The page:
Morning Edition
Morning Edition
Friday, November 13, 2009

Minnesota Public Radio Stories

  • Rehabilitated criminal David LoganWhite collar criminals recount their misdeeds
    Organized in the wake of Bernie Madoff, Petters Group Worldwide and other fraud cases, an event at the University of St. Thomas Thursday night featured four convicted white collar criminals, who explained their misdeeds.6:20 a.m.

  • 6:55 a.m.
  • Gov. Tim PawlentyState might have to borrow to pay bills next year
    Minnesota's top finance official says the state may have to do some short-term borrowing to manage cash flow needs, something that hasn't happened since the early 1980s.7:20 a.m.
  • Northstar Light Rail lineNorthstar Line just the beginning for transit projects
    With Monday's start of the brand new Northstar commuter rail service drawing near, area lawmakers and transit officials are turning their sights to the future.7:25 a.m.
  • Casanova's Homecoming'Casanova's Homecoming' returns home
    This weekend, the Minnesota Opera returns to a milestone in its history, "Casanova's Homecoming" by Minneapolis composer Dominick Argento, and it's hoped this new production will relaunch the piece.8:25 a.m.

National Public Radio Stories

  • Poor Sales Hurt Jobs Numbers
    A key reason why unemployment is surging is obvious, but it gets overshadowed by talk of stimulus and bank credit. For many companies, sales remain stubbornly weak. Poor sales are cited by small businesses as their No. 1 problem, and until sales pick up, it's unlikely that hiring will rebound.
  • Walmart Profits Continue Amid Downturn
    Unlike other big retail chains, Walmart has continued to report hefty profits during the recession. If anything, it's becoming more competitive by lowering prices and remodeling stores to entice shoppers to spend more time.
  • Gates Visits Oshkosh Factory
    Defense Secretary Robert Gates traveled to a factory line in Oshkosh, Wis., which is making a new kind of armored vehicle for the war in Afghanistan. Gates personally thanked the company's workers.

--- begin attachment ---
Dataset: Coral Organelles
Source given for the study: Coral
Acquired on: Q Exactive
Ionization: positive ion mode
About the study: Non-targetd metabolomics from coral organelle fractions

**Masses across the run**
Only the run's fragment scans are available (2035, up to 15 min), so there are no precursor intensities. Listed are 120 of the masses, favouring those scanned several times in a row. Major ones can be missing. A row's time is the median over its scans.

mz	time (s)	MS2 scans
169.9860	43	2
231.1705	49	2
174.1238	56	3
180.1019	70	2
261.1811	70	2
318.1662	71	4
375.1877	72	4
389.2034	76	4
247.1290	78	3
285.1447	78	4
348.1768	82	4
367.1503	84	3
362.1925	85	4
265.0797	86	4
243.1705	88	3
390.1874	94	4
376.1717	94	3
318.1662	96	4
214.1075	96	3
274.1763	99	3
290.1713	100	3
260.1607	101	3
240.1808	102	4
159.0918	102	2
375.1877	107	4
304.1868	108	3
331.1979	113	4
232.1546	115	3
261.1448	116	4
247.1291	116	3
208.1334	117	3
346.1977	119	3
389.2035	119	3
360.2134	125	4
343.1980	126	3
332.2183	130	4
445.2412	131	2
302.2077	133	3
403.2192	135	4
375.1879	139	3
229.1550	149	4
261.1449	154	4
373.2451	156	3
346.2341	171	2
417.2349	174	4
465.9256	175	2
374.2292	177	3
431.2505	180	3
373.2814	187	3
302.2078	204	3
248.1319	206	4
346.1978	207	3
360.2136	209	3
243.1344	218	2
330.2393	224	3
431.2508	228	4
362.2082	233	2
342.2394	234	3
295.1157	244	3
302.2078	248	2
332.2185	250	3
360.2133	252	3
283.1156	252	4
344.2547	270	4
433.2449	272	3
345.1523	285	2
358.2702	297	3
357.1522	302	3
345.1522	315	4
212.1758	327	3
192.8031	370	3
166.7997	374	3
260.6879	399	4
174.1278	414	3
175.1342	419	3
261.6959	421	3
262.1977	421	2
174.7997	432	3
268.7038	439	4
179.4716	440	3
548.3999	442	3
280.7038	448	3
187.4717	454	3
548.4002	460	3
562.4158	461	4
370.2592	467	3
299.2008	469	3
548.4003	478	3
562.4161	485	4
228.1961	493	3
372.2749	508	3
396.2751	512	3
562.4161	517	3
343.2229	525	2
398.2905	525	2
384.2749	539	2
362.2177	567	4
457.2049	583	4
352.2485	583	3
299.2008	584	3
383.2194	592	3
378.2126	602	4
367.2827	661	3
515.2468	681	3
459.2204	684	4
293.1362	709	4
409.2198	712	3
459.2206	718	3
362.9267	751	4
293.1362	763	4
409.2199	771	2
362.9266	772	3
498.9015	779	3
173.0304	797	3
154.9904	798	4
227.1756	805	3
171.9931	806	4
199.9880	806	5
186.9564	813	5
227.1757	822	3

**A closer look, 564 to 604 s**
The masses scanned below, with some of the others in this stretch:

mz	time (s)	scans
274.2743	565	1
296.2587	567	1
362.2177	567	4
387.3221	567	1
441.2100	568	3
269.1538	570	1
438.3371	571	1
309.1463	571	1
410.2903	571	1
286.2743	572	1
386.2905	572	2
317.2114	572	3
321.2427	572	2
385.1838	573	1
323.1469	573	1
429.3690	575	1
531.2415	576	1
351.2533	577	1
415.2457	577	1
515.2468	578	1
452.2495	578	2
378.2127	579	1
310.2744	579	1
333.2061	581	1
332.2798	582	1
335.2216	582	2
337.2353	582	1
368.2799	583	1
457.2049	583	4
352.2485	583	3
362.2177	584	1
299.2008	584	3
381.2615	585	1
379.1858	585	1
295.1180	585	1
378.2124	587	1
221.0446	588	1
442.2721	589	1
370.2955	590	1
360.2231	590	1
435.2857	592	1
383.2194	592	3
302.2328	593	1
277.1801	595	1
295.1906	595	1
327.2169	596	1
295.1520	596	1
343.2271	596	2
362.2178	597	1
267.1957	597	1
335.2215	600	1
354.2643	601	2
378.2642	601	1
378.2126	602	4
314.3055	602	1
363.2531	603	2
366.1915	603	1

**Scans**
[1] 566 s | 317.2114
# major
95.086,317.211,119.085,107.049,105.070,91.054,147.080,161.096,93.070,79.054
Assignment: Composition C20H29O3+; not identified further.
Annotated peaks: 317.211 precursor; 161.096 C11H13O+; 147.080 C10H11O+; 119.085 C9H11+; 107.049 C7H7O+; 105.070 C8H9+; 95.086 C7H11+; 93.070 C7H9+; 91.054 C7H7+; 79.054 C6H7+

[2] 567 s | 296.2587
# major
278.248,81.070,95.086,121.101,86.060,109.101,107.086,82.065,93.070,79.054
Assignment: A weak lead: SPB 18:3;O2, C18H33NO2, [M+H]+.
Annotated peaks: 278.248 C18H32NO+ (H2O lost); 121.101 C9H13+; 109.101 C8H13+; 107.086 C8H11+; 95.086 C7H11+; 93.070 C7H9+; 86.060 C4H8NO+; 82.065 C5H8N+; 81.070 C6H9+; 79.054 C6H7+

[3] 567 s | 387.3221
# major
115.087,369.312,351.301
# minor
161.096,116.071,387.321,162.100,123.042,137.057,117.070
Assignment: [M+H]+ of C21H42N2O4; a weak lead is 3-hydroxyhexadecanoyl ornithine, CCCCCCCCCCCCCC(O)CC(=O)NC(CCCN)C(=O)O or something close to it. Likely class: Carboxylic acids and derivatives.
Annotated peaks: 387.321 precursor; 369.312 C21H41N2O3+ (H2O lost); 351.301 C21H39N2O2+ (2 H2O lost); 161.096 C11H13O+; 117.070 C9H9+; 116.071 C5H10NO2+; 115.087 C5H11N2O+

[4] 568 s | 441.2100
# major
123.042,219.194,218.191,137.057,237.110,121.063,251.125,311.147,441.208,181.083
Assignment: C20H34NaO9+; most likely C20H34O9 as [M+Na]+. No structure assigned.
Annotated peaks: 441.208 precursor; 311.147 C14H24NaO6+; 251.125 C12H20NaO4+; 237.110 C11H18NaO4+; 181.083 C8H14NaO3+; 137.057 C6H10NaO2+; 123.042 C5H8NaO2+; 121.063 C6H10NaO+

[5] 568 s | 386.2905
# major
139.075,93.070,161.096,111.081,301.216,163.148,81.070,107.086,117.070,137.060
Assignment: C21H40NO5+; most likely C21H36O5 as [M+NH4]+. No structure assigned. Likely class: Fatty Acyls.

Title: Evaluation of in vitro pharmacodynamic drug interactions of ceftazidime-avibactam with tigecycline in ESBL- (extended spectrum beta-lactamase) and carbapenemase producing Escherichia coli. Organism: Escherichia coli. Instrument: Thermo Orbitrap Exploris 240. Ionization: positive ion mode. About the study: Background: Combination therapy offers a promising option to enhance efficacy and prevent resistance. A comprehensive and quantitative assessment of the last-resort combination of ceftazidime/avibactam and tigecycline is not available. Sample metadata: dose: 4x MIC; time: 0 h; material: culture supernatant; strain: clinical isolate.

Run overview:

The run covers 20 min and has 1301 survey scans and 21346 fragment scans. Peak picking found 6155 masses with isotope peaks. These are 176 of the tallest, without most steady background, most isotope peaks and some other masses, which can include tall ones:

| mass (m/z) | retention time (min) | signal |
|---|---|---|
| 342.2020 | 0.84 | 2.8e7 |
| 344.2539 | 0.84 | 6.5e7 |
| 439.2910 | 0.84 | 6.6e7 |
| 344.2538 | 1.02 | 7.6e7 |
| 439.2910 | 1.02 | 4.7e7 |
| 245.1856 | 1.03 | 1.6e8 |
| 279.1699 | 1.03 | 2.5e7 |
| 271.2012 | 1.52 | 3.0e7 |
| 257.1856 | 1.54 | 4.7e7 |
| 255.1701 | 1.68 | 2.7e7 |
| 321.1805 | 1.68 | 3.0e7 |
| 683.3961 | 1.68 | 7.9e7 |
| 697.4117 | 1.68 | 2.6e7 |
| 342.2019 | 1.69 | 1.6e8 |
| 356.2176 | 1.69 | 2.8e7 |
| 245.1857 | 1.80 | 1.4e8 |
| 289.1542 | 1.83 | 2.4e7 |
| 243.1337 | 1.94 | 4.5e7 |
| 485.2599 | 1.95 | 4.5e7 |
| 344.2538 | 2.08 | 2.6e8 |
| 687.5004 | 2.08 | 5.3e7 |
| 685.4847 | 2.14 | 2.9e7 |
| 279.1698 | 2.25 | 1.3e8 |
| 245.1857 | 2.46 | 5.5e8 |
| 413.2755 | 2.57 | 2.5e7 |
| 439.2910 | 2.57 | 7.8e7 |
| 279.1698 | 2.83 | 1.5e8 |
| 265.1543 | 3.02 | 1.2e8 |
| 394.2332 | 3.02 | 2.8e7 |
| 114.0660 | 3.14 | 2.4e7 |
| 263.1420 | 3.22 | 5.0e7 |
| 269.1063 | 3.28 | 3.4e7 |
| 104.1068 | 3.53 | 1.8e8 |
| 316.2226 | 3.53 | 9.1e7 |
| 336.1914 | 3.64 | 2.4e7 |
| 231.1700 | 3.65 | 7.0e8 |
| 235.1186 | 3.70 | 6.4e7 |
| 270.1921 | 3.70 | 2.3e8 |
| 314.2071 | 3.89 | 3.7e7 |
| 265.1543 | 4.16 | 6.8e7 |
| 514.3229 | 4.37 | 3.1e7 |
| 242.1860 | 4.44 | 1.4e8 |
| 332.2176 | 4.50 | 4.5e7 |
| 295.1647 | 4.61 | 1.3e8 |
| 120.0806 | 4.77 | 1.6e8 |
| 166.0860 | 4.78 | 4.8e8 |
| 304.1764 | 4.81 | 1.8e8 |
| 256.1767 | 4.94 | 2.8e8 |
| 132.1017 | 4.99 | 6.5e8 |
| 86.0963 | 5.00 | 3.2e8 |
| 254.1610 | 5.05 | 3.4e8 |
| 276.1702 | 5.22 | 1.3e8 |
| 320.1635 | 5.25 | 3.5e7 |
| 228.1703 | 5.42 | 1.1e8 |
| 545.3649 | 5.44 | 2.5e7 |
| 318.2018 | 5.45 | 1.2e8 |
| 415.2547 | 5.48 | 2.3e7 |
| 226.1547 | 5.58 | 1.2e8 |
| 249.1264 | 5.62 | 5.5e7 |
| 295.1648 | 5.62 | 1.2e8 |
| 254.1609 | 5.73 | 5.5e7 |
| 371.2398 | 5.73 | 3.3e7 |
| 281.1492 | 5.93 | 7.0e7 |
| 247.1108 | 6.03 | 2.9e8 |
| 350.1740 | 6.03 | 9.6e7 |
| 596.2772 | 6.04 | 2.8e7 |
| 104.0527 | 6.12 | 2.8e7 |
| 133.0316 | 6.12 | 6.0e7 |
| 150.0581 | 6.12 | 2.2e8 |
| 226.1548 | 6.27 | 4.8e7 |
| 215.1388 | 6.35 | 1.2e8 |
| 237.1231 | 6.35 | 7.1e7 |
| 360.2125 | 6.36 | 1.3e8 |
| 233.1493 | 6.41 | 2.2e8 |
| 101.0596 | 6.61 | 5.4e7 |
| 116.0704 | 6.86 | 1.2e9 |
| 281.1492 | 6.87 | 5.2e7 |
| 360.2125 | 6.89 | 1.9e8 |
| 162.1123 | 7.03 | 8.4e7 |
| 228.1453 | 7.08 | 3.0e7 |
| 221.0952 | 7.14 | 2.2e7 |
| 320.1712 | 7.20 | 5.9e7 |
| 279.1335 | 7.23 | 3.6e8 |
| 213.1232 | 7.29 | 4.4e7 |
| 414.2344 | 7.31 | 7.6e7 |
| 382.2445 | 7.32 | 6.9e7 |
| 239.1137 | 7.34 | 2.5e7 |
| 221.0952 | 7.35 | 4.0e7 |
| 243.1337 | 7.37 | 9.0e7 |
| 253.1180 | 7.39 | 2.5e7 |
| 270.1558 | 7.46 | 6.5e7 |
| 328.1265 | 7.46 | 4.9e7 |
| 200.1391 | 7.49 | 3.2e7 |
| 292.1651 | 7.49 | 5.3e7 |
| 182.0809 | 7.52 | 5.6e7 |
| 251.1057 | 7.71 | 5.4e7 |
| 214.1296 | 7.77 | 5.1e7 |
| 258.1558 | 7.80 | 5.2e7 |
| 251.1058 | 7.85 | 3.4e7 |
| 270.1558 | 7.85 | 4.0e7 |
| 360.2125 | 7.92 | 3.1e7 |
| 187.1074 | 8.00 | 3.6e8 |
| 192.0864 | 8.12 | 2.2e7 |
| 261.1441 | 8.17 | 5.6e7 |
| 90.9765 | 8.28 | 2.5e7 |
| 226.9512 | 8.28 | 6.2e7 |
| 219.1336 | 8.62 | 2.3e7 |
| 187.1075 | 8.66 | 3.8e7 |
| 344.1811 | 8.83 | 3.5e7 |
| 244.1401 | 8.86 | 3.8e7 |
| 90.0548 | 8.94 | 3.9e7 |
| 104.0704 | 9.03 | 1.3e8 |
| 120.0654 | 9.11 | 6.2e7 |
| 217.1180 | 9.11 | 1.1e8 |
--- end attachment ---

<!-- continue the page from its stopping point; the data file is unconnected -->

• Shinseki Measures Scope Of Veterans' Mental Issues
    In his first nine months as head of the Department of Veterans Affairs, retired Gen. Eric Shinseki has spent hours just listening to veterans talk. A former Army chief of staff who was wounded during his service in Vietnam, Shinseki says he feels a strong obligation to "give back" to the men and women he once served with.
  • Flu Funds Boost Local Health Budgets
    The federal government has allocated more than $1 billion to help cash-strapped local health departments hire staff to distribute the H1N1 vaccine. The money has allowed some departments to rehire staff they had recently let go.
  • Army Builds Case Against Alleged Fort Hood Shooter
    Army psychiatrist Nidal Hasan faces 13 counts of premeditated murder and could face the death penalty for his alleged shooting of 12 soldiers and a civilian at a processing center for soldiers about to be deployed. Once the case goes to trial, it promises to be one of the highest profile cases ever within the military's justice system, and the Army is trying to do it by the book.
  • U.S. Seeks To Seize Buildings Tied To Iran
    The U.S. government has asked a federal judge to allow it to seize four mosques and a Manhattan skyscraper that are owned by a nonprofit group. The government says the group is a front for the Iranian government, which has been under economic sanctions for decades.
  • Galbraith's Actions May Hurt Independent Advice
    Former U.S. ambassador Peter Galbraith denies there were conflicts of interest when he advised the Kurdish government about their constitution. He says the Kurds knew about the business relationship he formed with a Norwegian oil company a year later. Nonetheless, some experts worry Galthraith's actions will make it more difficult for Americans to give advice independently without the suspicion of profit.
  • Intel, AMD Reach Settlement
    Computer chip giant Intel said it will pay $1.25 billion to its rival AMD to settle two decades of disputes between the two companies. Intel and AMD sell nearly all the world's microprocessors, though Intel controls about 80 percent of the market. AMD has long accused Intel of using illegal methods to dominate the market, including paying computer makers to use its chips. Intel denies wrongdoing.
  • Silverdome's New Owner To Be Announced
    The Silverdome is up for sale, but the aging stadium in Pontiac, Mich., hasn't attracted many buyers. The economically depressed city is to announce Friday who the winning bidder was — or even if anyone bid at all.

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